With less than three weeks to go before Election Day, polls show Gov. Charlie Baker and U.S. Sen. Elizabeth Warren maintaining sizable leads over their top opponents.
Warren is ahead of Republican Geoff Diehl by an average of 27 percentage points, while Baker is favored over Democrat Jay Gonzalez by an even larger average of 37 points.
Leads that large can’t happen without there being some voters who support both the Republican for governor and the Democrat for Senate. Nationally, it seems like partisans are hardening into separate tribes, reading and believing sinister things about the other camp from their respective media sources.
But here in Massachusetts, a sizable slice of voters are straddling the line on the two races topping November’s ticket. According to a WBUR poll in September, 3 in 10 likely voters say they support both Baker for governor and Warren for Senate.
(A larger share, 38 percent, favor Baker but not Warren; 26 percent support Warren but not Baker; and 6 percent support neither or are undecided.)
So who are these ticket-splitters? They look a lot like an important part of the Democratic base: older women. Three in 5 are female, half are registered Democrats, and 40 percent are over the age of 60. As it turns out, had Baker come to either of the Women’s Marches in Boston, he would have found a fair number of his own voters.
In other words, these Baker-Warren voters look more like those who are voting only for Warren and not Baker than those who support Baker but not Warren. That makes sense given the partisan makeup of each candidate’s support. Baker has long had crossover appeal, while Warren is more polarizing. Only 3 percent of ticket-splitters are registered Republicans, likely because of the GOP’s strong dislike of Warren.
These voters look more like Democrats, but their opinions fall somewhere between the parties. They act more like Democrats in their support for state ballot Questions 2 (campaign finance) and 3 (transgender accommodations), but they are closer to Baker voters in opposing Question 1 (nurse staffing levels). On energy policy, they are more likely than voters overall to support solar and wind power and to oppose coal, oil and nuclear. But there is little daylight between all voters and them on their ratings of the condition of the state’s infrastructure, or their belief that the state is not spending enough to maintain it.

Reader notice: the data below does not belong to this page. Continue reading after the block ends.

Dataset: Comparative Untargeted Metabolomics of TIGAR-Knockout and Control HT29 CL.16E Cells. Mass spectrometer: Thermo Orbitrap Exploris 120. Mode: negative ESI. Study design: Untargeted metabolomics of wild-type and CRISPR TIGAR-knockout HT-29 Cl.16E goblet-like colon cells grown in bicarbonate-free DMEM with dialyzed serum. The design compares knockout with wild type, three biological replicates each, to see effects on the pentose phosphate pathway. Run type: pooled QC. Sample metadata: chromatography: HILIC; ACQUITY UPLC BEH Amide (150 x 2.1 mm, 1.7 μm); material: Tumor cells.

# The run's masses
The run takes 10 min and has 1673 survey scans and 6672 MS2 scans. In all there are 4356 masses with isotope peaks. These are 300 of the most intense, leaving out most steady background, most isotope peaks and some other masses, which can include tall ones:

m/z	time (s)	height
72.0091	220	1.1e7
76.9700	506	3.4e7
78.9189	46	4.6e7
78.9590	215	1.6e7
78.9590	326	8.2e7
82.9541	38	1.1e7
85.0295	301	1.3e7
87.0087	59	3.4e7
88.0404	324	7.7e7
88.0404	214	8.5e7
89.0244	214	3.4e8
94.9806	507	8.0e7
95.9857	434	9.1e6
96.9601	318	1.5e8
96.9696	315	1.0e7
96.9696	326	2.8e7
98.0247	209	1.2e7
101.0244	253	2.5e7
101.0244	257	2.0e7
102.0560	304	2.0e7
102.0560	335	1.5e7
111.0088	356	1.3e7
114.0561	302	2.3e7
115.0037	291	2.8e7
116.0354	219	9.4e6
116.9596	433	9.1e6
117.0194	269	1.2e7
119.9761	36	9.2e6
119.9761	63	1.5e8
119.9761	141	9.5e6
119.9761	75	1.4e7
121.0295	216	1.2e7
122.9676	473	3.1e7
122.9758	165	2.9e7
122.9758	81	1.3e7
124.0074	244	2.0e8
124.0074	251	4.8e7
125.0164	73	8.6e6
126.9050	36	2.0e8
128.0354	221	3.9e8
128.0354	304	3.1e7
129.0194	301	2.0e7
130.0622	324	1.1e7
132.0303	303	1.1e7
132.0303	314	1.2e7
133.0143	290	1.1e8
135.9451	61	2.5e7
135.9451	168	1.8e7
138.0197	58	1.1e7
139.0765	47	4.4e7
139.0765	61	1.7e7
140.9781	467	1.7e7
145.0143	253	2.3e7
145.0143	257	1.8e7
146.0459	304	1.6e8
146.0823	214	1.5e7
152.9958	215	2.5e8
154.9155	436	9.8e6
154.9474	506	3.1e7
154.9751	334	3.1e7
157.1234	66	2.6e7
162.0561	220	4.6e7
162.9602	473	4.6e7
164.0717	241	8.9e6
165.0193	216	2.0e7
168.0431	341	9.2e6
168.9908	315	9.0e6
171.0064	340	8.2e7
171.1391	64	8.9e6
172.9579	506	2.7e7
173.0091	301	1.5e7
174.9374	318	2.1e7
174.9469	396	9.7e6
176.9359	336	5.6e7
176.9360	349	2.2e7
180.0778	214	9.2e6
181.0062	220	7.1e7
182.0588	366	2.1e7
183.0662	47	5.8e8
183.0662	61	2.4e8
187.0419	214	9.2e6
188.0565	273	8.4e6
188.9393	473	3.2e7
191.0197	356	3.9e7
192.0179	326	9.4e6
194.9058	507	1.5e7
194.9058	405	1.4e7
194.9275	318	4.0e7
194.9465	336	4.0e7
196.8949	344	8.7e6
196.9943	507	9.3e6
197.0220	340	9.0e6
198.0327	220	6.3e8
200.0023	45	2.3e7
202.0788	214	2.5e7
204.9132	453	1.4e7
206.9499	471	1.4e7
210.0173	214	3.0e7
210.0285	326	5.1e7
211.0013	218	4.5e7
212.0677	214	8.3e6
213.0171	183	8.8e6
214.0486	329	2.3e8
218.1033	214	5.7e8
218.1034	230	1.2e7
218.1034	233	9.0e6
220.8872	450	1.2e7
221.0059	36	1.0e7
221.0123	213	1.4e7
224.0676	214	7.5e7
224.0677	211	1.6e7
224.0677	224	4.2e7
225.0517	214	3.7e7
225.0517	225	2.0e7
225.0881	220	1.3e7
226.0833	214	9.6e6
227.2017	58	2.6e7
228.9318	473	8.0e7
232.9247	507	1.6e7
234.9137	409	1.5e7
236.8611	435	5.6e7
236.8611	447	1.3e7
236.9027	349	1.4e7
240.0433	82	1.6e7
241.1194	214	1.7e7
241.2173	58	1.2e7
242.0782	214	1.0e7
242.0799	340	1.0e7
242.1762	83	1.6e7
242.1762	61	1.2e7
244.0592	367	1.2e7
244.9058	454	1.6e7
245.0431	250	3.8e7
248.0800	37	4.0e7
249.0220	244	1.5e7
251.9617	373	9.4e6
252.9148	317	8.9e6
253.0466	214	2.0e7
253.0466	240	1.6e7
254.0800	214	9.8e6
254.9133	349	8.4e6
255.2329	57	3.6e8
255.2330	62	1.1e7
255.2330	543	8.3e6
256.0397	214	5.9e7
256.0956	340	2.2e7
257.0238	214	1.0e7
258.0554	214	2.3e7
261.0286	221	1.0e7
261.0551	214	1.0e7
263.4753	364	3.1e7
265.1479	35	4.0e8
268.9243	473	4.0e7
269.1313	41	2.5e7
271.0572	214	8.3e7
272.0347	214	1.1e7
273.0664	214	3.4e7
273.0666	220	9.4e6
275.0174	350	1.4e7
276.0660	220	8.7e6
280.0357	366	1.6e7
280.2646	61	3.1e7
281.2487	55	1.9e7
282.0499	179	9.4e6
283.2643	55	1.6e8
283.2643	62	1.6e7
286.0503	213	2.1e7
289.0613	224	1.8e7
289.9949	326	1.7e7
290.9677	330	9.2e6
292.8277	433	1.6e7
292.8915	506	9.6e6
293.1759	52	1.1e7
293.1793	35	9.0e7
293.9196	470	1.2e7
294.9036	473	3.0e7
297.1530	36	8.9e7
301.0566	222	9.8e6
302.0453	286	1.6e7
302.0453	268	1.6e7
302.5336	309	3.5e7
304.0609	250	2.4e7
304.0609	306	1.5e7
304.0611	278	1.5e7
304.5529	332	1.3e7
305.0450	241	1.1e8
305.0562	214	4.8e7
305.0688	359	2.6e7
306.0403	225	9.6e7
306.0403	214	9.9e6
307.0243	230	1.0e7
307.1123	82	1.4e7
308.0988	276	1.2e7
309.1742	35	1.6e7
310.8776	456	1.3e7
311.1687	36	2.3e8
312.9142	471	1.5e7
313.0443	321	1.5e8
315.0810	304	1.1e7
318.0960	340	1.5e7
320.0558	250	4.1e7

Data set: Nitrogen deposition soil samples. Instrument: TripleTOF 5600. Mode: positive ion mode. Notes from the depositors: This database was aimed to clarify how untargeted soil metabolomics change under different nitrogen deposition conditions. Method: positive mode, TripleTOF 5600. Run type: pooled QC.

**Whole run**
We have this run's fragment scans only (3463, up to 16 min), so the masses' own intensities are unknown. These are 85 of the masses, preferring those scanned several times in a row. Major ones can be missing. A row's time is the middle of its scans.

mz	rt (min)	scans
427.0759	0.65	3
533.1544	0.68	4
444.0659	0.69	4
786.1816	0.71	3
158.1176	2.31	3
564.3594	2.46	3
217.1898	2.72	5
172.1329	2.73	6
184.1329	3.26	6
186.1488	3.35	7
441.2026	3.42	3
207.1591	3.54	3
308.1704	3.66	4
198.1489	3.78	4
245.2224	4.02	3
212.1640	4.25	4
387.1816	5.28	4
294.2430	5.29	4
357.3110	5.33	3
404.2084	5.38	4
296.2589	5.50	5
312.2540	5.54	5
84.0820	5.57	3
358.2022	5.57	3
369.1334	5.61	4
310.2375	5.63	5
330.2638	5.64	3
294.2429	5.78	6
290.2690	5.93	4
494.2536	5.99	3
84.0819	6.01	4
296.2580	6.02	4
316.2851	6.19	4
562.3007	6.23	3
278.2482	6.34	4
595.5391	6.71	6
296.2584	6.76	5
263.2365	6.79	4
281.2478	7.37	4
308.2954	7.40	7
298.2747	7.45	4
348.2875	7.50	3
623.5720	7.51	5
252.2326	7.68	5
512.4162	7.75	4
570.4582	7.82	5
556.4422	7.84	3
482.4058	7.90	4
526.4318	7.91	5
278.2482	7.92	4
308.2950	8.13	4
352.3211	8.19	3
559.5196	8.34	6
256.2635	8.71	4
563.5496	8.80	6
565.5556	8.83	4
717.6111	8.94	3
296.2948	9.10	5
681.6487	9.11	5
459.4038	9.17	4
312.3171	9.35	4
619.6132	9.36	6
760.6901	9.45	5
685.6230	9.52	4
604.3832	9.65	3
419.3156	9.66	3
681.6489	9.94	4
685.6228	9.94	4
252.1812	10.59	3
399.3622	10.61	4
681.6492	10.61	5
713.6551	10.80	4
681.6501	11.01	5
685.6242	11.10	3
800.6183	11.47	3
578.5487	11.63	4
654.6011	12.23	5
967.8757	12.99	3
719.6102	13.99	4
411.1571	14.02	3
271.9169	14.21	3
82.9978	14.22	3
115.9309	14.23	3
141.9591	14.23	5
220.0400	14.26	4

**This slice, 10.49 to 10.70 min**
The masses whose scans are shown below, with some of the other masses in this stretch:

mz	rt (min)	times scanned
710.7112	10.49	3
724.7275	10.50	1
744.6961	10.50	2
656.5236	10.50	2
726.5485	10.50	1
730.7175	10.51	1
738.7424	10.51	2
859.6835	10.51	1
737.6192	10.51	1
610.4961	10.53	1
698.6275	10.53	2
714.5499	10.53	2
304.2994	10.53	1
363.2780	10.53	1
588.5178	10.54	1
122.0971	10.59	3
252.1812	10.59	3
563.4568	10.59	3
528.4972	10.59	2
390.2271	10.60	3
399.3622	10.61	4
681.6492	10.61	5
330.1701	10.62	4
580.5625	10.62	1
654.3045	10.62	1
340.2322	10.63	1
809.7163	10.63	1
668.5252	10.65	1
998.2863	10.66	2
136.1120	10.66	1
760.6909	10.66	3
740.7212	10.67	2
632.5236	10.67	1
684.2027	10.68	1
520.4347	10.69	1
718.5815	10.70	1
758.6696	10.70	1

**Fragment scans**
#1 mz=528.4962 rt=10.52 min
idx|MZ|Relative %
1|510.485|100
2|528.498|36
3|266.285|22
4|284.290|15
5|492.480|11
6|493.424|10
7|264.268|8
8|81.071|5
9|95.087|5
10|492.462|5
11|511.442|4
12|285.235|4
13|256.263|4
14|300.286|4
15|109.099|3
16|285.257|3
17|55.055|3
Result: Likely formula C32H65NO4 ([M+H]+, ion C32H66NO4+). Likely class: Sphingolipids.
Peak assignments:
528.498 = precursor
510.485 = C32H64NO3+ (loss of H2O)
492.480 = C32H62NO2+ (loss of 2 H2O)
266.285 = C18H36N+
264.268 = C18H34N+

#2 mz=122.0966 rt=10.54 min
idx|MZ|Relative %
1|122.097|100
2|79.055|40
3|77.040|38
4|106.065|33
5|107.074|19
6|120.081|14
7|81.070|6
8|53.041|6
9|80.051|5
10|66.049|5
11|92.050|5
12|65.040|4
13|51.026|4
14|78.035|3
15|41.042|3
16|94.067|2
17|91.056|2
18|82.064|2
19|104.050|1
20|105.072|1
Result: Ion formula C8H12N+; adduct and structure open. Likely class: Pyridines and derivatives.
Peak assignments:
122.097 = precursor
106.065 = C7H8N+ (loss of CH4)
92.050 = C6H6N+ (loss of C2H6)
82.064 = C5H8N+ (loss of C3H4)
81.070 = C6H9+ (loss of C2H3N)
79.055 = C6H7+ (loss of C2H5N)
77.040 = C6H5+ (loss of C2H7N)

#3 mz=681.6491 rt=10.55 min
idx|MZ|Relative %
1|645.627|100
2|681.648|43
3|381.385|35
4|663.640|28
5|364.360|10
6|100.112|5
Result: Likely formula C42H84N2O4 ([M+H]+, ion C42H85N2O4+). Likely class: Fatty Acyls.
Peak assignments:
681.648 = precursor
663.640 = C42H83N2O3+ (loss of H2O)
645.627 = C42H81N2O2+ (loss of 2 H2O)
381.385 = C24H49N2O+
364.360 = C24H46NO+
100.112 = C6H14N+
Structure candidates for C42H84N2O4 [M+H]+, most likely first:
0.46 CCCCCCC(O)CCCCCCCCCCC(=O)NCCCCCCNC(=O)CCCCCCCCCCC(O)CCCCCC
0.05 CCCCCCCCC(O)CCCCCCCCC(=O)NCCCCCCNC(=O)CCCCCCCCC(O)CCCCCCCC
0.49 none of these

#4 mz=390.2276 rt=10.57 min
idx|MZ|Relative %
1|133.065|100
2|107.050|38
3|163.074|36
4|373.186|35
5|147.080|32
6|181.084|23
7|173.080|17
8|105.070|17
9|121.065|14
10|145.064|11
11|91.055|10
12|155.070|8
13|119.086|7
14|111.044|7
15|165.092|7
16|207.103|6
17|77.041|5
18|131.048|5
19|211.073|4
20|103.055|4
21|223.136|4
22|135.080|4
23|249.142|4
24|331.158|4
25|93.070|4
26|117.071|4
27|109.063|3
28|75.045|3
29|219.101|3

Fully 90 percent of ticket-splitters have an unfavorable view of President Trump, and two-thirds think Warren, one of Trump's most vocal critics, has handled the president appropriately. But nearly as many (57 percent) think Baker has reacted appropriately as well. That suggests that Baker, though far more muted in his criticism of Trump than some Democrats might like him to be, has done enough to distance himself from Trump and the national GOP. Indeed, ticket-splitters are twice as likely to think Baker takes positions closer to the Democratic Party (40 percent) than the Republican Party (20 percent).
Most ticket-splitters say Gov. Charlie Baker's endorsement of Geoff Diehl makes no difference in their vote for governor.
After the GOP primary, Baker endorsed the state Republican ticket, including Warren challenger Geoff Diehl. Democrats have attempted to link Baker to Trump via Diehl, who was the Trump campaign’s state co-chair in 2016. But 56 percent of these ticket-splitters say Baker’s endorsement of Diehl makes no difference in their vote for governor (30 percent say it would make them less likely to vote for him).
Part of the challenge for Democrats hoping to capitalize on this issue is Diehl’s relative anonymity, as 54 percent of voters in the WBUR poll had never heard of him. That number was down to 29 percent in last week’s UMass Lowell poll, but Baker's lead in the governor's race was still quite large in that survey.
After Wednesday night’s debate, where Baker refused to say, at first, whether he himself would vote for Diehl, it’s possible that the endorsement issue could get new life and drive some of these Democratic ticket-splitters back to their party’s candidate.
But as of right now, it looks like a sizable share of the electorate will be splitting their votes between a Republican for governor and a Democrat for Senate.